Spironolactone is approved within the European Union as adjunctive therapy for canine heart failure, secondary to MMVD. Clinical trials are currently evaluating the effects of spironolactone in combination with an ACEI in the treatment of dogs with stage B2 and C MMVD.a,18

T1605C10Table

Dogs with DCM & Congenital Heart Disease

There are currently no consensus statements regarding the use of spironolactone in other diseases, such as DCM, heartworm disease, and congenital heart disease. Logic supports spironolactone’s utility and its history, along with research data, support its safety.

Heart Failure with HFpEF

The role of spironolactone in the treatment of heart failure due to ventricular diastolic dysfunction and preserved systolic function (heart failure with preserved ejection fraction [HFpEF]) is an area of ongoing research.

The association between hyperaldosteronism and development of myocardial fibrosis in human and experimental animal models of hypertension is well established.19 Small studies in humans with HFpEF have shown that MR blockade with spironolactone improved diastolic function.20,21

However, in a recently completed large study in humans with HFpEF, the addition of spironolactone to existing heart failure therapy did not result in a significant survival benefit or reduction in hospitalization for heart failure, although there were substantial geographic differences in patient response.22 The incidence of hospitalization for heart failure was lower in the spironolactone group.

Cats with HCM

Hyperaldosteronism and activation of the RAAS, in particular, are implicated in the pathologic ventricular remodeling and diastolic myocardial dysfunction in hypertrophic cardiomyopathy (HCM) in humans.23

Aldosterone is elevated in Maine coon cats with asymptomatic HCM,24 and use of spironolactone (2 mg/kg PO Q 24 H for 4 months) for asymptomatic HCM in cats has been evaluated.25 Unfortunately, this study did not show reduction in left ventricular mass or improvement in an echocardiographic parameter of diastolic function, and 4 of the 13 cats treated with spironolactone developed ulcerative facial dermatitis.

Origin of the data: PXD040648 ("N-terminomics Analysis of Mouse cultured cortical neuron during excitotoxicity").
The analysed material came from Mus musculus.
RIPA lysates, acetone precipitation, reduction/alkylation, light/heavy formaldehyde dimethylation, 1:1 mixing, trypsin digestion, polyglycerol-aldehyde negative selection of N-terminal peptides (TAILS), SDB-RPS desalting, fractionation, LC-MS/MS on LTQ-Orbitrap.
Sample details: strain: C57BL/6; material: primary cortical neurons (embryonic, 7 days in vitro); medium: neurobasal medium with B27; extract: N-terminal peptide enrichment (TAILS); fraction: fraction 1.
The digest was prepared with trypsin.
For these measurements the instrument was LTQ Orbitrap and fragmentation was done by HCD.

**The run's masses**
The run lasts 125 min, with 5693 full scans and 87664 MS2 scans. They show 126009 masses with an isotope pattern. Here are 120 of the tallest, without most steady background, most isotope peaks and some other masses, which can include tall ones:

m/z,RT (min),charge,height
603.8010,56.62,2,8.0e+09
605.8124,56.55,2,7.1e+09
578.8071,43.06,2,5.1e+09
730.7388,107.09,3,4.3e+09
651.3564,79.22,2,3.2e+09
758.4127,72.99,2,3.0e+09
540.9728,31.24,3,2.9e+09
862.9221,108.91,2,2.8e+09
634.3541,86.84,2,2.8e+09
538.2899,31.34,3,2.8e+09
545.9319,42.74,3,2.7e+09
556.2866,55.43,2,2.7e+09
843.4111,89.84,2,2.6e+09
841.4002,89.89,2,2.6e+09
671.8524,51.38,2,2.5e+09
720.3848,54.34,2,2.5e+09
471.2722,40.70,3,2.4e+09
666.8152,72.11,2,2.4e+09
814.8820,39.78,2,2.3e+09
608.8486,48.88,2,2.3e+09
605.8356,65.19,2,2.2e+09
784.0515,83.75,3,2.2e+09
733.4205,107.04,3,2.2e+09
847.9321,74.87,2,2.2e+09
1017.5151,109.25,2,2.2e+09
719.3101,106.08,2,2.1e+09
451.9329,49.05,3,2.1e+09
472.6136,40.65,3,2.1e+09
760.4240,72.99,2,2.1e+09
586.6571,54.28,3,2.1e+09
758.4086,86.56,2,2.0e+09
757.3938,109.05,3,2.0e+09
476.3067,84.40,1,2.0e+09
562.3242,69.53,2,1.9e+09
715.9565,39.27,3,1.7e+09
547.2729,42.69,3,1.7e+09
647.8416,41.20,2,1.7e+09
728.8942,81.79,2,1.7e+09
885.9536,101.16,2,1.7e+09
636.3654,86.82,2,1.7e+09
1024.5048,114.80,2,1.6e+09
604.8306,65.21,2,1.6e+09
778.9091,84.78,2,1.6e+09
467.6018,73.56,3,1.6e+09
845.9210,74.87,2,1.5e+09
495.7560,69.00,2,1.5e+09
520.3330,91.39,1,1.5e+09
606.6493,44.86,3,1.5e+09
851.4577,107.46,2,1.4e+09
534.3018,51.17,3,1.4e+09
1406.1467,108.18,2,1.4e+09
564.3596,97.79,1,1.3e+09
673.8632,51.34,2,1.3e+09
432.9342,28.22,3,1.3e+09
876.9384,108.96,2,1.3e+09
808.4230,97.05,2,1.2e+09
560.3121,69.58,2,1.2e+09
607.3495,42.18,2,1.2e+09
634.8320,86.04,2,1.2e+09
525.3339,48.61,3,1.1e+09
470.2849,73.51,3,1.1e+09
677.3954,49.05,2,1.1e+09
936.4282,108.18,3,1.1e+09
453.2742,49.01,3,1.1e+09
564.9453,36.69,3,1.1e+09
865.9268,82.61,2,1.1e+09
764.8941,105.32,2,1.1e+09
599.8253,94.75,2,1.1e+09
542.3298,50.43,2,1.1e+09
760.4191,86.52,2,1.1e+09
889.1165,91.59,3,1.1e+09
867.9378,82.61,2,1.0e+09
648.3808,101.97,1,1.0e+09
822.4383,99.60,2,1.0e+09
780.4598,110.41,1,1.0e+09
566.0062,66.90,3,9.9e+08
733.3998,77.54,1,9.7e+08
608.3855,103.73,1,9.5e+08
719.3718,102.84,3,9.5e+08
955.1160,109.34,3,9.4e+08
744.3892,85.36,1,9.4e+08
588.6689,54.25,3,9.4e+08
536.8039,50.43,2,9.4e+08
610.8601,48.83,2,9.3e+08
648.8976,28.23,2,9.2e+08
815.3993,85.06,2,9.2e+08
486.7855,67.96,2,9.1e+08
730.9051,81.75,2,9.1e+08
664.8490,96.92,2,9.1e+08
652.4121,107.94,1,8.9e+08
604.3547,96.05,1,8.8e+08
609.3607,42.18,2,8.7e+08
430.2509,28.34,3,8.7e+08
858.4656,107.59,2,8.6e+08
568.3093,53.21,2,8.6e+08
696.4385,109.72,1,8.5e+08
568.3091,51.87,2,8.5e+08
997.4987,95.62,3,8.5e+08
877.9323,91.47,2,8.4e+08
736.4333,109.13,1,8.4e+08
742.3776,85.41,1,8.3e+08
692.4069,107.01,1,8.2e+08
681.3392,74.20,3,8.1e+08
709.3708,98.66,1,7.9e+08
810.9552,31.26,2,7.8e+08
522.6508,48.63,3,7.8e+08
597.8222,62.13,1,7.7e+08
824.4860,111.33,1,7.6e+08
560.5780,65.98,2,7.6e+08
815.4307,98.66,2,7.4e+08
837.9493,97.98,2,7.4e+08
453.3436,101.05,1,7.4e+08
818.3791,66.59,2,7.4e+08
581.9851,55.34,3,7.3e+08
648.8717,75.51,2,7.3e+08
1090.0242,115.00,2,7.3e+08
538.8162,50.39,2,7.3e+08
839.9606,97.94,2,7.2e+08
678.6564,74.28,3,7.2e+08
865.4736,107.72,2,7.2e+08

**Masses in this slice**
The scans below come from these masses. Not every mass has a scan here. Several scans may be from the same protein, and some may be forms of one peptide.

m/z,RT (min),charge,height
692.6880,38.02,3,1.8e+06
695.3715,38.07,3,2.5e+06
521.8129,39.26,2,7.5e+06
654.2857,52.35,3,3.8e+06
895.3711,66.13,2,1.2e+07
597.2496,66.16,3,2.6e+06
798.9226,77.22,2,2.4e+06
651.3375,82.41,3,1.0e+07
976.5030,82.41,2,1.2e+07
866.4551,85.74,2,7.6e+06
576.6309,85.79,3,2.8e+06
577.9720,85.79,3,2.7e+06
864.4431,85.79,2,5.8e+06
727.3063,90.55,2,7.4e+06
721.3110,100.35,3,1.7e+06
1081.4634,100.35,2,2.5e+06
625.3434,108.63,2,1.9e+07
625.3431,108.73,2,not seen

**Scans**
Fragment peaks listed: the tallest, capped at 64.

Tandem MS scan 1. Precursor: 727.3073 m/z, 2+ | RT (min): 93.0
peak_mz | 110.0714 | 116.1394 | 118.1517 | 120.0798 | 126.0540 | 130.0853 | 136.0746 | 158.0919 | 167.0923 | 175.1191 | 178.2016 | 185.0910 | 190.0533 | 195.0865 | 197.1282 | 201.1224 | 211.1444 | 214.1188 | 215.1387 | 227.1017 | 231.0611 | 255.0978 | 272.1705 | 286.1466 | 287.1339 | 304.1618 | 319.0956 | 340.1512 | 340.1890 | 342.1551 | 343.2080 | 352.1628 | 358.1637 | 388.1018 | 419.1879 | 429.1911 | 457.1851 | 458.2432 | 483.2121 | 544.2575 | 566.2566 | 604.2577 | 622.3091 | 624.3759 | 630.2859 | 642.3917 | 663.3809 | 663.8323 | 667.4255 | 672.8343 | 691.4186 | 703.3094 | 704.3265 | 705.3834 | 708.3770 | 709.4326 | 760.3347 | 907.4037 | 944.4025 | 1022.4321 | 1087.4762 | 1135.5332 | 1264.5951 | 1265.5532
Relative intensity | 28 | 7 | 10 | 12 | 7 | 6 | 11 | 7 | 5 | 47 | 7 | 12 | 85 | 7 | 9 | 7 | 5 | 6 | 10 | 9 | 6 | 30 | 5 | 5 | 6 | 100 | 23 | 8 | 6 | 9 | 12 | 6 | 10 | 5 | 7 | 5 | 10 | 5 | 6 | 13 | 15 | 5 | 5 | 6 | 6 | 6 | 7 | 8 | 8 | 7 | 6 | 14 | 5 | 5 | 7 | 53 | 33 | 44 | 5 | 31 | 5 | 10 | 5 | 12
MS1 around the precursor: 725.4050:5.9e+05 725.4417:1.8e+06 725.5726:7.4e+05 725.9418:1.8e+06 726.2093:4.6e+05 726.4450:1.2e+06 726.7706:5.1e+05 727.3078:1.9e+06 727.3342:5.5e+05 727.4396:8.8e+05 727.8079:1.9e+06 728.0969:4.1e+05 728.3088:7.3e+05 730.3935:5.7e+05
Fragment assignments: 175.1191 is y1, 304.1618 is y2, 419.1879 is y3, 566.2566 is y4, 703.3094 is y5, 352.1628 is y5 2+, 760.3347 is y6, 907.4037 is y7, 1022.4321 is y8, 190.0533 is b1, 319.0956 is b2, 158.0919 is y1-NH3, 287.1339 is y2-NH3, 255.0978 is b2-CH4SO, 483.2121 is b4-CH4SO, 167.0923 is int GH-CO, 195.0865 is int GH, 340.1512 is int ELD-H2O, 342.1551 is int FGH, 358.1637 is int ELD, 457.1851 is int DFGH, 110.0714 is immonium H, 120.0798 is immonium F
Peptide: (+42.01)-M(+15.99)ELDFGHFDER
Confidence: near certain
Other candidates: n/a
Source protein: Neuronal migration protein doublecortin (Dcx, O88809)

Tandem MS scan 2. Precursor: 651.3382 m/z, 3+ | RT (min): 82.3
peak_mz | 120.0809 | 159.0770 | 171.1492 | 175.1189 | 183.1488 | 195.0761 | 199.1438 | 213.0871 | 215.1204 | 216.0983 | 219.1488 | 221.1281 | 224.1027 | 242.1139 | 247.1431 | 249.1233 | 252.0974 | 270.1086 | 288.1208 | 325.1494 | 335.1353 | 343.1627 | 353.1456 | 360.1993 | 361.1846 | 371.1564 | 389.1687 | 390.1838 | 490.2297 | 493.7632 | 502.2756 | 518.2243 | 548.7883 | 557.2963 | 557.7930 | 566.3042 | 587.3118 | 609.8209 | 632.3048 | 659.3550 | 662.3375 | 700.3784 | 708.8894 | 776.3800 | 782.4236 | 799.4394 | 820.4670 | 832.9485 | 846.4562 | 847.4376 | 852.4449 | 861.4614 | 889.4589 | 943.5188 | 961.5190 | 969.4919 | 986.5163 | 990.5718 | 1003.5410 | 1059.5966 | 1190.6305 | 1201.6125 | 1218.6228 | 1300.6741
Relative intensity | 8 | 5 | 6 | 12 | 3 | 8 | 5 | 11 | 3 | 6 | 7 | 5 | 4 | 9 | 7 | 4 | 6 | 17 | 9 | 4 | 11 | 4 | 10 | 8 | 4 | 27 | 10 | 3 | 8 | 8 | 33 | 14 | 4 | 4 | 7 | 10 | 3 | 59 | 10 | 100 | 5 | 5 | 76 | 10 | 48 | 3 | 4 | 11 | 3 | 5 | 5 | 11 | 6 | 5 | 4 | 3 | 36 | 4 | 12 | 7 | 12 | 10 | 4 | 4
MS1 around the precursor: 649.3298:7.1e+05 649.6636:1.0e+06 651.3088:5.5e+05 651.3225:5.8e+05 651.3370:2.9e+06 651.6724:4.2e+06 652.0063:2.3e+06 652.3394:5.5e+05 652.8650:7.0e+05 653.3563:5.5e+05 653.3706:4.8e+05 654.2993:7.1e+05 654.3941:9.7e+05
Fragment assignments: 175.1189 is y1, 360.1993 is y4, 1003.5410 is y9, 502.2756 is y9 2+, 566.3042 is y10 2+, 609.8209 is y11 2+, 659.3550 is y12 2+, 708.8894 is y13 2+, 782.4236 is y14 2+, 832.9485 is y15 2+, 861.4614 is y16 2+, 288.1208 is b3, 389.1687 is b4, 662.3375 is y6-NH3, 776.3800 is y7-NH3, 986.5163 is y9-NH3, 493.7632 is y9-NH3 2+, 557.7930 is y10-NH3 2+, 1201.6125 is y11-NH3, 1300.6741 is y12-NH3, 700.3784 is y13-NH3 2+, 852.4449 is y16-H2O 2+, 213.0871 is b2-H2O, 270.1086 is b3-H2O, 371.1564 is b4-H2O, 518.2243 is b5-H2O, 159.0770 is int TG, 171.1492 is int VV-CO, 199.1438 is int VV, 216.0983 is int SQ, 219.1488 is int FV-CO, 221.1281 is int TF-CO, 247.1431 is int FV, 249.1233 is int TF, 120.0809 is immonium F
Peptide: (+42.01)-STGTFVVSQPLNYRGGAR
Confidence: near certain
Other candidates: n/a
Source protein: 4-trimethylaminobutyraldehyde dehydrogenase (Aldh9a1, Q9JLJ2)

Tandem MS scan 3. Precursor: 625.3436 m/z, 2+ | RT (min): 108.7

A double-blinded, placebo-controlled clinical trial has evaluated the use of spironolactone (1.7–3.3 mg/kg PO Q 24 H) in cats with heart failure due to cardiomyopathy (the majority of cats had HCM).26 All cats were also receiving furosemide and benazepril. The results of this study demonstrated an improved survival rate of 15 months in cats receiving spironolactone when compared to those receiving placebo. Also, at interim analysis27 (n = 16 cats enrolled), no cat receiving spironolactone had experienced ulcerative facial dermatitis.

Aldosterone Breakthrough

The positive results from studies of MRBs in patients with heart failure and low ejection fraction support the existence of aldosterone breakthrough (ABT): the phenomenon in which RAAS blockade with an ACEI—with or without an angiotensin-receptor blocker (ARB)—is incomplete and aldosterone levels rise despite RAAS suppressive therapy.

UAldo:C Ratio
We use the urine aldosterone-to-creatinine (UAldo:C) ratio, which correlates to 24-hour urine aldosterone excretion,28 to assess RAAS activation in clinical patients and experimental RAAS activation,29-35 and propose a cutoff value of 1 mcg/g. This value is the mean +2 standard deviation of the UAldo:C ratio in a population of young (1–2 years of age) normal dogs from North Carolina State University Veterinary Hospital and Colorado State University Veterinary Hospital.36

Definition